I'll say this: the best night I had at NPS was Monday night, when a bunch of the teams were there and poets swarmed the hotel and streets and no one had read a poem yet.  We were in the restaurants and bars, drining, catching up, talking and generally being our cool selves.  I even said to a couple of people, "Man, I wish we didn't have to read poetry this week."  Silly.


TSPrunier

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Re: Preselected, qualified judges for NPS?
« Reply #35 on: August 24, 2009, 04:47:55 PM »
We're veering very close to needing a new thread here, but we're not going to fix that Tuesday night deflation.

I'll say this: the best night I had at NPS was Monday night, when a bunch of the teams were there and poets swarmed the hotel and streets and no one had read a poem yet.  We were in the restaurants and bars, drining, catching up, talking and generally being our cool selves.  I even said to a couple of people, "Man, I wish we didn't have to read poetry this week."  Silly.

Yeah, I wanted to catch up with a few people in WPB, but didn't see as many as I wanted to Monday night. Once the tournament started, too many were too serious outside the bouts and in practice. One team brought a sycophant who was a distracting claquer at the rookie open mic (glad I wasn't at that team's bouts) and I missed the performance when the individual reached a Pentacostal state of jumping up and down and screaming responses over the poet's performance - again, at the Rookie Open Mic. Kind of the sign of the apocalypse if you ask me.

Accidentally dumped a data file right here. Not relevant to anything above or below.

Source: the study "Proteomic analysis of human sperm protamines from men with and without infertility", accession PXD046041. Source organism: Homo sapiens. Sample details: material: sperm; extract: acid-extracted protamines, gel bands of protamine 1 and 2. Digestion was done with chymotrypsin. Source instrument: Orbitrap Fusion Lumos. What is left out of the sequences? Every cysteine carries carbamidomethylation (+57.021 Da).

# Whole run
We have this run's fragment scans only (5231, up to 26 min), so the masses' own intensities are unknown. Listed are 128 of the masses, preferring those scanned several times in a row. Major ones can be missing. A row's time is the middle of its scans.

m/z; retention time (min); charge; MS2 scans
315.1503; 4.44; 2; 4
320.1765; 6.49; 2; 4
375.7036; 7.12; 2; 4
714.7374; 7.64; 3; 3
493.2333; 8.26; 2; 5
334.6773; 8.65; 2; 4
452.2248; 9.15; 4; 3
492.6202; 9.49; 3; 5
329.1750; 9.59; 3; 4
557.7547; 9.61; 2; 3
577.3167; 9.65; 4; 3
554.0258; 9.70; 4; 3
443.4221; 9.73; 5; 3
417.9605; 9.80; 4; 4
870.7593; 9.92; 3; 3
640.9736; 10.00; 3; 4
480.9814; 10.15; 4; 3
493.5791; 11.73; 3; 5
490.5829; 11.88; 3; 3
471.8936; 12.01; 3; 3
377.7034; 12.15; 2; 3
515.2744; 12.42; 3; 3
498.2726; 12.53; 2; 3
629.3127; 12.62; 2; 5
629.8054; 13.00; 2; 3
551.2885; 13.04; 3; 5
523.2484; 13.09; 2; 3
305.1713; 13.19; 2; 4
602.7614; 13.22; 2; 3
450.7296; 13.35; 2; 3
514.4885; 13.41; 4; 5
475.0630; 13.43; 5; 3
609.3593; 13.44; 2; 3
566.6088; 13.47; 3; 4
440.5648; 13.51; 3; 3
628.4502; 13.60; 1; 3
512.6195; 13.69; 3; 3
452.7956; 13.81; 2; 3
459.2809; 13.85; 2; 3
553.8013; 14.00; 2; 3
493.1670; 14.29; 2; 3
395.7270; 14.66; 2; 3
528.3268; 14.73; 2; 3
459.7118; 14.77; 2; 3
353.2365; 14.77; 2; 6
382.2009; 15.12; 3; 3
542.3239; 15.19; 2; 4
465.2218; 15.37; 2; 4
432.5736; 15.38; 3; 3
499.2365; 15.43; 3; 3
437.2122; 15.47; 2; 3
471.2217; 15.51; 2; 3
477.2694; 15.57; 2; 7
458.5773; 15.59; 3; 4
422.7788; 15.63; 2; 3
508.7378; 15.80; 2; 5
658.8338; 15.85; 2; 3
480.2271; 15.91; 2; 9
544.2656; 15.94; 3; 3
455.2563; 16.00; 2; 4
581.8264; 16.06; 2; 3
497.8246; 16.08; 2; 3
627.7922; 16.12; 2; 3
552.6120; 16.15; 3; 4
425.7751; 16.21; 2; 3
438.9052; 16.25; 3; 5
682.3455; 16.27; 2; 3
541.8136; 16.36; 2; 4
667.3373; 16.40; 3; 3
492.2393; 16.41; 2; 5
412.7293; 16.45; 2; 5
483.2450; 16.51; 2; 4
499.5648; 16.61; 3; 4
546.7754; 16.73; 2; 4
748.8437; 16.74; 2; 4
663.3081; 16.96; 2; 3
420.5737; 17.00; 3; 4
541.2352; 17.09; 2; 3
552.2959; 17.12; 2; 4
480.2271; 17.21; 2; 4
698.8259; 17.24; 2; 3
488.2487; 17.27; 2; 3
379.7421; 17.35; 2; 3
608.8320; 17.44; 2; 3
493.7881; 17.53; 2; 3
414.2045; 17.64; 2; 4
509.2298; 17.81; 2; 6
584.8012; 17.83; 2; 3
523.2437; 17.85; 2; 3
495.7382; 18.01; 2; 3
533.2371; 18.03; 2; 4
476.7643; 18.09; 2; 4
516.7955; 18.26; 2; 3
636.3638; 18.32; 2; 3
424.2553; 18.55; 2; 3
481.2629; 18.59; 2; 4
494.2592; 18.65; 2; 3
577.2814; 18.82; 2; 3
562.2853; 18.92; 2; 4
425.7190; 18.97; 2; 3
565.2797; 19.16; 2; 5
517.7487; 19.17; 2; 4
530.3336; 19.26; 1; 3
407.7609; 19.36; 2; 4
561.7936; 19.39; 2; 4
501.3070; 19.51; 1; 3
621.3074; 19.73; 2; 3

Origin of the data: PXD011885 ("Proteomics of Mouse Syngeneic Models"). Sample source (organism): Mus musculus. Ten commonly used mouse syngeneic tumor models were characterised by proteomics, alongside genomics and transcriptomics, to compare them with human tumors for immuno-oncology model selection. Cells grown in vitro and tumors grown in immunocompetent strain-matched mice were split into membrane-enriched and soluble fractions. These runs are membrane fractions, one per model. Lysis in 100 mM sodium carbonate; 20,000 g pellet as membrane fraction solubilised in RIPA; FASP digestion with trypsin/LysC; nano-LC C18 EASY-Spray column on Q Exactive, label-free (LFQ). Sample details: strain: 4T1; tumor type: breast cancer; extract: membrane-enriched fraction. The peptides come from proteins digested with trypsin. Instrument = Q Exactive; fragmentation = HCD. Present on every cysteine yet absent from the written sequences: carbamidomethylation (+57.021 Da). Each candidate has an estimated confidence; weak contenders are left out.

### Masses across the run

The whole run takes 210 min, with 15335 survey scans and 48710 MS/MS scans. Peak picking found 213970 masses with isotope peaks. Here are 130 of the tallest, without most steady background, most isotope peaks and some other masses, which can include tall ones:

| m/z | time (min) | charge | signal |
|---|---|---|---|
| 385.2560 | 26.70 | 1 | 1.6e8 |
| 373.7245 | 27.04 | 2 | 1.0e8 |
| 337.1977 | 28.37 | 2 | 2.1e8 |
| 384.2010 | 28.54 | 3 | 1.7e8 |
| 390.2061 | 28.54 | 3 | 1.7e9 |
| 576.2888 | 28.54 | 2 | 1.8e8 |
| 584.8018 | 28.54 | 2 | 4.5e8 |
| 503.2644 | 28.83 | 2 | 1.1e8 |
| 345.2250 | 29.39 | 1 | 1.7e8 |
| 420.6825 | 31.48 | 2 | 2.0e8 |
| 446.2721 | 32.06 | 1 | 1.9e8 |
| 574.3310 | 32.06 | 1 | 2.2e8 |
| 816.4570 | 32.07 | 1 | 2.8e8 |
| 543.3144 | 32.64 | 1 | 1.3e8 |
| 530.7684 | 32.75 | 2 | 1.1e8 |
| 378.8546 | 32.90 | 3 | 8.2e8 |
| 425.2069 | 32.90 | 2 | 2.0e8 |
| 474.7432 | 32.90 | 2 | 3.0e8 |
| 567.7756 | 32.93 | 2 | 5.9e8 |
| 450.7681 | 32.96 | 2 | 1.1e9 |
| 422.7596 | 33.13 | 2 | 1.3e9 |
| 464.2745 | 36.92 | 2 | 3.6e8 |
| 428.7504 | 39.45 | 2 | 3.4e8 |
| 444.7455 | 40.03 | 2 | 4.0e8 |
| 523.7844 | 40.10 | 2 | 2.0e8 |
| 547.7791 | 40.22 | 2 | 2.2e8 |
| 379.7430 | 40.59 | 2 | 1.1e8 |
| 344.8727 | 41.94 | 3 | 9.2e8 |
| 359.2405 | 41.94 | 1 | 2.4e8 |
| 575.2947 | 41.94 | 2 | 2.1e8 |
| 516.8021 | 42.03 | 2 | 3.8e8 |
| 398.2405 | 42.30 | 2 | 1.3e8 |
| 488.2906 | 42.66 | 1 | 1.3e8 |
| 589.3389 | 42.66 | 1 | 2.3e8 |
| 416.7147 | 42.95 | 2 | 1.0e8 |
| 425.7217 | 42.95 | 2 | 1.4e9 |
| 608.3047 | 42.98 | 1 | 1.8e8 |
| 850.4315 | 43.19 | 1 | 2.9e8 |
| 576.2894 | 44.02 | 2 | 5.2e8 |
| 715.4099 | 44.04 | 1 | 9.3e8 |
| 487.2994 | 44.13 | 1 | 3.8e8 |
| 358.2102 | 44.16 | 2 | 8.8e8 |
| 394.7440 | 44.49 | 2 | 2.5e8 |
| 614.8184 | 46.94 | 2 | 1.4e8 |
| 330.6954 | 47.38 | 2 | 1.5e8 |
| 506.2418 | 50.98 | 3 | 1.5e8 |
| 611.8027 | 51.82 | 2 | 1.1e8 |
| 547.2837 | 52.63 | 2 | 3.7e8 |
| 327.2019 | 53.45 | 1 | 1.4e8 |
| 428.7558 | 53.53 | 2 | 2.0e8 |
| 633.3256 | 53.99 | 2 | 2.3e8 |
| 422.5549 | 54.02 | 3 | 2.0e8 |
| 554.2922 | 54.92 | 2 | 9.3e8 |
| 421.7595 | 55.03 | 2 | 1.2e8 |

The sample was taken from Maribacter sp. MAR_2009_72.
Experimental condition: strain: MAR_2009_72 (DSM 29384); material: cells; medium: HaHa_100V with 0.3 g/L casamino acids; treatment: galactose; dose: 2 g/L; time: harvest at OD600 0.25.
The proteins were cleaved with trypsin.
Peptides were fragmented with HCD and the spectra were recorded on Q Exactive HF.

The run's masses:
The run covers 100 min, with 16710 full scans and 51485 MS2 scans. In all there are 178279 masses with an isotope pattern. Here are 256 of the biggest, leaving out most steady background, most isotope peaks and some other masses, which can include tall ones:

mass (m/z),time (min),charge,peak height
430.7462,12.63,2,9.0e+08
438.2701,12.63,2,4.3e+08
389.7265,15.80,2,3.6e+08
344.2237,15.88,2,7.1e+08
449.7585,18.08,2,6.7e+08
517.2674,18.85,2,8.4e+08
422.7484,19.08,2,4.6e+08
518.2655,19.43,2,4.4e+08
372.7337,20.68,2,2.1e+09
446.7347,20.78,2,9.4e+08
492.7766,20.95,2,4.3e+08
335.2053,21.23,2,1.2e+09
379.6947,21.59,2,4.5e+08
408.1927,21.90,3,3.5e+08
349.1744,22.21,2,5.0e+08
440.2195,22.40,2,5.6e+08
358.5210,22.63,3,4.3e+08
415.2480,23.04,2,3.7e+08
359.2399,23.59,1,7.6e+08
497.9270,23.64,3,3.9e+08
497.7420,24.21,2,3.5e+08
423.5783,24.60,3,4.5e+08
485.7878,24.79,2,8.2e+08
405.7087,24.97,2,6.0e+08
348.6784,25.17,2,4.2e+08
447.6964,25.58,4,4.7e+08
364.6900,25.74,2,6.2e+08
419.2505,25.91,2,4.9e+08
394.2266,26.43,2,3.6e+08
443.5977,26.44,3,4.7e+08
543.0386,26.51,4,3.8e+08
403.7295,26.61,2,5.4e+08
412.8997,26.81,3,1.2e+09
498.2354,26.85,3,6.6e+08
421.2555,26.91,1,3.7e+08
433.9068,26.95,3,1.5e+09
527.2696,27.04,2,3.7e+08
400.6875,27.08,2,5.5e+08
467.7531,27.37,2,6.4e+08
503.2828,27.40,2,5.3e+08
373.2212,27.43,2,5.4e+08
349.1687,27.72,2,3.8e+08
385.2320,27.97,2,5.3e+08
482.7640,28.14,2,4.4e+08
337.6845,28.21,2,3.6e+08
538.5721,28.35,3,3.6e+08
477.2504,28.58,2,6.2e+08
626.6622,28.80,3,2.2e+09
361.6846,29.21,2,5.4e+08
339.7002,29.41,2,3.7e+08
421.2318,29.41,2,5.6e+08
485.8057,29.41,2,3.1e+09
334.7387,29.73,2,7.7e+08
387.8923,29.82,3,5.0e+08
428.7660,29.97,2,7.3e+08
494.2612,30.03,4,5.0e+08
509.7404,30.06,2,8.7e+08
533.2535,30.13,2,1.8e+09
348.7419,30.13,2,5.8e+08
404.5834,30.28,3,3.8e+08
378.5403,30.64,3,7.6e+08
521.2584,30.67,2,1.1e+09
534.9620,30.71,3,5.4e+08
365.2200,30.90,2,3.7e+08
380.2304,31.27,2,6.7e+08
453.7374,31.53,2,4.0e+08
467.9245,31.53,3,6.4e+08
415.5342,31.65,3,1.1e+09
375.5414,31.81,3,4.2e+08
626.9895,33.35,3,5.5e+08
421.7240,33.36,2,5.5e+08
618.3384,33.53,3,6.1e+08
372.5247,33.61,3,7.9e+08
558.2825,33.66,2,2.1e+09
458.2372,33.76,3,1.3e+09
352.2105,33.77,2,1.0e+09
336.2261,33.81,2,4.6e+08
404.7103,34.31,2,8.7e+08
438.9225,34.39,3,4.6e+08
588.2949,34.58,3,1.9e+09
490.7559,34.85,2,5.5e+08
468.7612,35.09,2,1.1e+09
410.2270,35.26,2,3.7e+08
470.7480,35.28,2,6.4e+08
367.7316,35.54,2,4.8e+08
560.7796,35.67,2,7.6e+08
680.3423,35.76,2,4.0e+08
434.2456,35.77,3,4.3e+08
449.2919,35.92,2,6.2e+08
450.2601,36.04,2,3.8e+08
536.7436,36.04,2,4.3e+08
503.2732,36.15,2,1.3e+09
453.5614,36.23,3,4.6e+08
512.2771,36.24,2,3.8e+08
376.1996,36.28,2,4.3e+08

I might not do 100 different poems this season in my little town, but I will continue to do what I've done since I came back to slam a few months ago - cover my ears during the reading of my scores.

At this point, I feel my writing is reaching a level - including the amount of work I put into it - that I don't care what five random people think. I'll continue to accept the 10s I (and so many of us) collect after the slam, when audience members come up to me and compliment me or (gasp!) ask a nobody like me if I have merchandise. One time, I performed on the street into someone's videophone; another time, someone insisted I write out a poem for them. Those are the 10s I get, and they mean a lot to me...

... still, won't lie: Would love to hoist that stack of books with the sword through it one day.

TSP


Chancelier xero Skidmore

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Re: Preselected, qualified judges for NPS?
« Reply #36 on: August 24, 2009, 11:22:21 PM »
At the recent NPS competition the judges in our first bout didn't care for anything we put up on the stage. We came in fourth place after months and months of writing and rehearsing. Of course, we made up our minds that the judges were idiots and they couldn't appreciate "real poetry" but the truth of it is that they responded to what moved them. And with slam, sometimes thats melodrama or slick wordplay..or poetry that was just better than yours, whether you admit it or not. But my team and I wouldn't have it any other way.